Inventory, 12 lbs : 0
This item was last sold on : 01/08/16
Crab apples are distinguished by their less-than-golf ball size and their tart, bitter flesh. Coloring varies depending on variety but expect variances of red, ruby, pink and gold with apple stems as long as the length of the fruit itself. The two general attributes all Crab apple varieties share is their petite ornamental size and their high acid content. Crab apples' flesh is ivory to creamy, semi-starchy and considered inedible raw. Dark seeds fill the Crab apple core, leaving very little flesh available for culinary use.
Crab apples are available mid-winter until spring.
Crab apple, of the Malus species, is a general name given to over a hundred different varieties of Crab apples, each possessing their own independent qualities and sometimes deficits. Many Crab apple varieties have evolved from other Crab apples while several varieties have lost relevance and exposure due to lack of disease resistance or prolificity. Hybridized Crab apple varieties should be distinguished from original Crab apples as these were developed to actually be eaten out of hand, whereas original Crab apple varieties are suitable for processing and cooking. The modern standard that fruit must ship well and meet the flavor requirements of a fresh-eating apple create obstacles for the Crab apple's commercial presence as it has evolved for centuries as a true cider apple variety.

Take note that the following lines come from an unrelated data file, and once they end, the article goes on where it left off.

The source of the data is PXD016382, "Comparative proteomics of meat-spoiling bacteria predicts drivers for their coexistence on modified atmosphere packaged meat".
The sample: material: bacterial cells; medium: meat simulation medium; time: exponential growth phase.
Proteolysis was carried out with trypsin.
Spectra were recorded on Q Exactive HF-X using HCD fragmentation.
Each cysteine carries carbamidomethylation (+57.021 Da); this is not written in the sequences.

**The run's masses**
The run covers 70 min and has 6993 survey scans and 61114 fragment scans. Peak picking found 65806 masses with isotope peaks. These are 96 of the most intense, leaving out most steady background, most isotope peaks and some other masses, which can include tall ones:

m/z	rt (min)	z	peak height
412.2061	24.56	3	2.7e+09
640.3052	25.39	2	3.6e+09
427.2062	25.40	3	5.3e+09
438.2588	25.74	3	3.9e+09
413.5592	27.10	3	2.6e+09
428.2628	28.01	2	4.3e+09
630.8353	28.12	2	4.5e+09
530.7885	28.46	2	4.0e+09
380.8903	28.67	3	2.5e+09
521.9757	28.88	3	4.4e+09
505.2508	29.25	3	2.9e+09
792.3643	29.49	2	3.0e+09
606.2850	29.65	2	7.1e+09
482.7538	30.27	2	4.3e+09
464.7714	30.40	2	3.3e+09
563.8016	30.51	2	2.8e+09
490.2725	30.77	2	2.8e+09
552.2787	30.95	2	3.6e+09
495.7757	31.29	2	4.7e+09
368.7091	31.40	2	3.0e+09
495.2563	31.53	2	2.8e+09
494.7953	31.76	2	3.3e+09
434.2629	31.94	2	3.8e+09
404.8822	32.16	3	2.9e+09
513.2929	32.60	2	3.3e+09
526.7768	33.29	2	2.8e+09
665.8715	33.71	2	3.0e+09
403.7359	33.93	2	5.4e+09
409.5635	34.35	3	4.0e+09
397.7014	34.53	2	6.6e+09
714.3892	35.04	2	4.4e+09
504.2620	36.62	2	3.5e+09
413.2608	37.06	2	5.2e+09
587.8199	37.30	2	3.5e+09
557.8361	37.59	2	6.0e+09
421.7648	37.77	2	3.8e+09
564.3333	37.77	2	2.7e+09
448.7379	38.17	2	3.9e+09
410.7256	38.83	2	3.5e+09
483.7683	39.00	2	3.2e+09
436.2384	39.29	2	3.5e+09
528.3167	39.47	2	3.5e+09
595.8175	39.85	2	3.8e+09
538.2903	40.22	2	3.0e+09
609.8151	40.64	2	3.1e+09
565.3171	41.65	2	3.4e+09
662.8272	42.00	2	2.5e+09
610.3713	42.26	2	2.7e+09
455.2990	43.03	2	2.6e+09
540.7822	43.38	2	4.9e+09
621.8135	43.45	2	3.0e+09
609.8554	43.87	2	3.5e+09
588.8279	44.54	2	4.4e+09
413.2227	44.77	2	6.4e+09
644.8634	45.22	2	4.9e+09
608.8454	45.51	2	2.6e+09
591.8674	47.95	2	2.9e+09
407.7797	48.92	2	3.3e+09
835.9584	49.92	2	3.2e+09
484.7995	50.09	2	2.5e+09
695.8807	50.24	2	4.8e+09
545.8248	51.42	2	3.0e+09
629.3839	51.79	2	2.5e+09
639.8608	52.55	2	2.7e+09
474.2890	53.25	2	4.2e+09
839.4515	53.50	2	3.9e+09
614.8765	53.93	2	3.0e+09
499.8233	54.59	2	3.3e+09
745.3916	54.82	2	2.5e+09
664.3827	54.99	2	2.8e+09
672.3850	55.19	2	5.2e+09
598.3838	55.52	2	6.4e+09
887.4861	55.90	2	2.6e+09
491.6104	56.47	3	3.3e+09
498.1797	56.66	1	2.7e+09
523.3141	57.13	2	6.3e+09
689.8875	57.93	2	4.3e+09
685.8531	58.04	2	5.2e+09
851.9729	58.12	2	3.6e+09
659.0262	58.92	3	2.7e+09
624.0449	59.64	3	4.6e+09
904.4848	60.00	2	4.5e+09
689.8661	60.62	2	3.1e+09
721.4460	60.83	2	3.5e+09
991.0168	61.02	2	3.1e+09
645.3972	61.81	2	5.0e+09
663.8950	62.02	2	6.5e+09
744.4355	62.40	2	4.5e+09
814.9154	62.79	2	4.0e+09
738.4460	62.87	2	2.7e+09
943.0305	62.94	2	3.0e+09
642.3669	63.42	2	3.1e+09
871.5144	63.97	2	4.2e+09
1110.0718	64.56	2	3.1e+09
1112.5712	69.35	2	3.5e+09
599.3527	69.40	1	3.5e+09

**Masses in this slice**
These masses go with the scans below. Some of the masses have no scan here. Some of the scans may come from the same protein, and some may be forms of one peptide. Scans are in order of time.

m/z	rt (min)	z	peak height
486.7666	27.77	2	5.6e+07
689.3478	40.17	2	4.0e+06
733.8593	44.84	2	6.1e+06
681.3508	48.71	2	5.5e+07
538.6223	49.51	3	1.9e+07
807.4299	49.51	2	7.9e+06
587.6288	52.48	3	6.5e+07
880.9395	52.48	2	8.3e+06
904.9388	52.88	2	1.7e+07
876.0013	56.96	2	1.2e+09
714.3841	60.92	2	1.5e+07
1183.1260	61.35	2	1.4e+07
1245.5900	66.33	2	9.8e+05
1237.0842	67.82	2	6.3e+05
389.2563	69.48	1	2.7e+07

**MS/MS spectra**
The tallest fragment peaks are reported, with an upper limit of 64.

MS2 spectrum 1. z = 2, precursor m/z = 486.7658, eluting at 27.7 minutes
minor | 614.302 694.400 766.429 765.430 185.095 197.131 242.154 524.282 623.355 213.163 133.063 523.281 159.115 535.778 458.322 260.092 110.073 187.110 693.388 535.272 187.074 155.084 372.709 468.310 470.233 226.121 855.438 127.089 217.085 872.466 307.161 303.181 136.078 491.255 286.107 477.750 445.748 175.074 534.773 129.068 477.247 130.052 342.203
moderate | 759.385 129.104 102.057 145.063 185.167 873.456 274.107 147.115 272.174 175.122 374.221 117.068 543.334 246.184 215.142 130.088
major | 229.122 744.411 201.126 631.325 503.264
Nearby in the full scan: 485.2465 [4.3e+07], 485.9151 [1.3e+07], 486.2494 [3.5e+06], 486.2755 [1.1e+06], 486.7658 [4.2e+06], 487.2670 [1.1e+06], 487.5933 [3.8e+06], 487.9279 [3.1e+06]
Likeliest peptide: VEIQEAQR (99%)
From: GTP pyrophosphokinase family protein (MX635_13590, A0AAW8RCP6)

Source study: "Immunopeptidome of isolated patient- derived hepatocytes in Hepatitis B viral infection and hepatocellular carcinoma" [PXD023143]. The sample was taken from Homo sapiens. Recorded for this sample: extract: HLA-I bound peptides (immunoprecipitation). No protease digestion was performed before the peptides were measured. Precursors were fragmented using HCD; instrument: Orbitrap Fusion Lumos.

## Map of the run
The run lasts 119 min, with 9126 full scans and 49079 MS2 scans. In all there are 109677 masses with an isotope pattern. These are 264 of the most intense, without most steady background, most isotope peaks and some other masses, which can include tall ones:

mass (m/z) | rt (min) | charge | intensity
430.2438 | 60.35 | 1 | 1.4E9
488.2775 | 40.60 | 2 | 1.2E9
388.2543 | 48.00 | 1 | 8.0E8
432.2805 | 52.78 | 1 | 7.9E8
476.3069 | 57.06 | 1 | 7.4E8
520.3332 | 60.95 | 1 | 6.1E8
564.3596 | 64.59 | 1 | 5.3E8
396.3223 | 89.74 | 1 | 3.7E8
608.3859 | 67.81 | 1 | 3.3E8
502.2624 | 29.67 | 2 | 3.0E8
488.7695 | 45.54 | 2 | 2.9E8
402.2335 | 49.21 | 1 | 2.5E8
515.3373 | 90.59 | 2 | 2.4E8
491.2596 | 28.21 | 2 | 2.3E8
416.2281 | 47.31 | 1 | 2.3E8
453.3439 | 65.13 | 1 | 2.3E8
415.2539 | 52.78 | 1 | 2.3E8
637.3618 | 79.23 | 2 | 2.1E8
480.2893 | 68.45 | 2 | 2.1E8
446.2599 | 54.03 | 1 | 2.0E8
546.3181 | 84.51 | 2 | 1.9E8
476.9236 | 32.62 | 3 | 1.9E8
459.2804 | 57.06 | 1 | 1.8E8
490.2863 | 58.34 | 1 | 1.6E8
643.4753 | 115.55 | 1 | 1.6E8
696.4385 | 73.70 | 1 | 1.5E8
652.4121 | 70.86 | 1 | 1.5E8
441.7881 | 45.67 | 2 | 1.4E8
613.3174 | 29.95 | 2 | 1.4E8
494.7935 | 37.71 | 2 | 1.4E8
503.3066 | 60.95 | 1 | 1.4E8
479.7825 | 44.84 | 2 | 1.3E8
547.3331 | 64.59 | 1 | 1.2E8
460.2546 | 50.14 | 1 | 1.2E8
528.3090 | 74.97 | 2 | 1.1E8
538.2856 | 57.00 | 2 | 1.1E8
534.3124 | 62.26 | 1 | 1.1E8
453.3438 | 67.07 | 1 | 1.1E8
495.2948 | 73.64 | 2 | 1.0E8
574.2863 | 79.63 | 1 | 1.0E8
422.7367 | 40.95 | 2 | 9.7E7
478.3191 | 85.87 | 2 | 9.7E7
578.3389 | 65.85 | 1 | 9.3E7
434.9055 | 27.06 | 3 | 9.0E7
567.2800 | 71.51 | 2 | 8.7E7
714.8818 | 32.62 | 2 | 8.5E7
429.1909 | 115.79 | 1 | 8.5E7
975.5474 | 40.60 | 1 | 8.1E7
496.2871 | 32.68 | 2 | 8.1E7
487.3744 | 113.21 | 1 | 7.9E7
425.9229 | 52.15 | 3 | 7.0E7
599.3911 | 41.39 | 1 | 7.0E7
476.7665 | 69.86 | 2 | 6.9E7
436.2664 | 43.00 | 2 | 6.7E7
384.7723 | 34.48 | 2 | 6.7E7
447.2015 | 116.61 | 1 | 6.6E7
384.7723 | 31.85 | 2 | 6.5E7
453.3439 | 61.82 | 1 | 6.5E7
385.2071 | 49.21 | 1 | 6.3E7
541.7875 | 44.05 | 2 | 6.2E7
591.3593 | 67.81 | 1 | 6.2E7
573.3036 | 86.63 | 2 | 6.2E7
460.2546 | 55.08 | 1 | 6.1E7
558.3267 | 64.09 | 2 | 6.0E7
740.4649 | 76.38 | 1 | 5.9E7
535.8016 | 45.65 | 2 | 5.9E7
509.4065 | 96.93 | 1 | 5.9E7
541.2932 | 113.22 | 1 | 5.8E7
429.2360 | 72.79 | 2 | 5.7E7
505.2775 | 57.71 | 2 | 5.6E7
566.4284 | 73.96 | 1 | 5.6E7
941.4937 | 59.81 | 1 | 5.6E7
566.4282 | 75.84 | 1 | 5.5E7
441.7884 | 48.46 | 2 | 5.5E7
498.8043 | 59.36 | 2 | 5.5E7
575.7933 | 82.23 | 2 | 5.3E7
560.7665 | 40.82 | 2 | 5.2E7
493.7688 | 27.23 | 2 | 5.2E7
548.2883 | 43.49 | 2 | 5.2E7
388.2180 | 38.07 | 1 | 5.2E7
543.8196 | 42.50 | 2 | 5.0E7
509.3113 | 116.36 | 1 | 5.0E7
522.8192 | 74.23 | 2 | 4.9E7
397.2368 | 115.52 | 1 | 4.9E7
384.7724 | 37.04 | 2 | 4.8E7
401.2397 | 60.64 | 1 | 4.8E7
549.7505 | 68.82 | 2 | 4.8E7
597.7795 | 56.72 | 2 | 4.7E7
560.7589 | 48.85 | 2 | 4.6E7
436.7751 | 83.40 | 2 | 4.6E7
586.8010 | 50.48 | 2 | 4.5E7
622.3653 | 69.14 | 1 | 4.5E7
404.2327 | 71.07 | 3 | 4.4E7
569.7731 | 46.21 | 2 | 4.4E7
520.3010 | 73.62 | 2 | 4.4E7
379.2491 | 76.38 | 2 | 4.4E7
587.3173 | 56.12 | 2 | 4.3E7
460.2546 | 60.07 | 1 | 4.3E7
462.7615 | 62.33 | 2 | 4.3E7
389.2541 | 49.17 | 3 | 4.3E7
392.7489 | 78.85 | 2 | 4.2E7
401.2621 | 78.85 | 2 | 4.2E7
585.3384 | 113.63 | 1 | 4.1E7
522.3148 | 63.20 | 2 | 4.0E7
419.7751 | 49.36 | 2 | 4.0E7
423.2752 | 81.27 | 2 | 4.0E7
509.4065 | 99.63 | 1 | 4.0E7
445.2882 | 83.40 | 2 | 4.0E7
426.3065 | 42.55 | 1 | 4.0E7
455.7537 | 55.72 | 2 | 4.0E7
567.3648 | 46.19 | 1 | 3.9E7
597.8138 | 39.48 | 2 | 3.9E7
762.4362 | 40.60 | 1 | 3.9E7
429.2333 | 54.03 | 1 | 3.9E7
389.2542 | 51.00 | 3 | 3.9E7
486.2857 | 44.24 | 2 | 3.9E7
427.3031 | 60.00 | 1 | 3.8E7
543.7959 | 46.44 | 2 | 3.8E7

Because of their high-acid content, Crab apples will display their best culinary virtues in processed form. They are utilized for juicing and fermenting, creating both fresh and alcoholic-based ciders. The juice of Crab apples can be used in many applications for recipes both savory and sweet. Apple ciders can be reduced for sauces, purées, glazes and utilized to enhance pork tenderloins, chicken sausages, sponge cakes, tarts and crumbles. Fermented crab apple ciders can be utilized in batters for seafood such as oysters, mussels and shrimp and fried vegetables. Hard Crab apple ciders can also be served as pairings with fresh and aged cheeses and charcuterie.
The size of the Crab apple is evidence of its historical horticultural presence. Often, fruit that is or was once small, is proven to be the parent of modern fruits (case in point: wild melons and squash were once so small they were deemed inedible or only used for their seeds. The Crab apple is considered the parent of all apple varieties. It has been found growing wild for thousands of years throughout the Northern, Eastern and Western hemispheres. Newer varieties were developed from Crab apple heritage to make the apples larger and essentially, more edible. Crab apple trees flower and fruit best in full sun, though they can tolerate light shade. Once established, they can also withstand moderate drought conditions. Contrastly, overly moist conditions promote disease incidence.
Restaurants currently purchasing this product as an ingredient for their menu.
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Recipes that include Crab Apples. One is easiest, three is harder.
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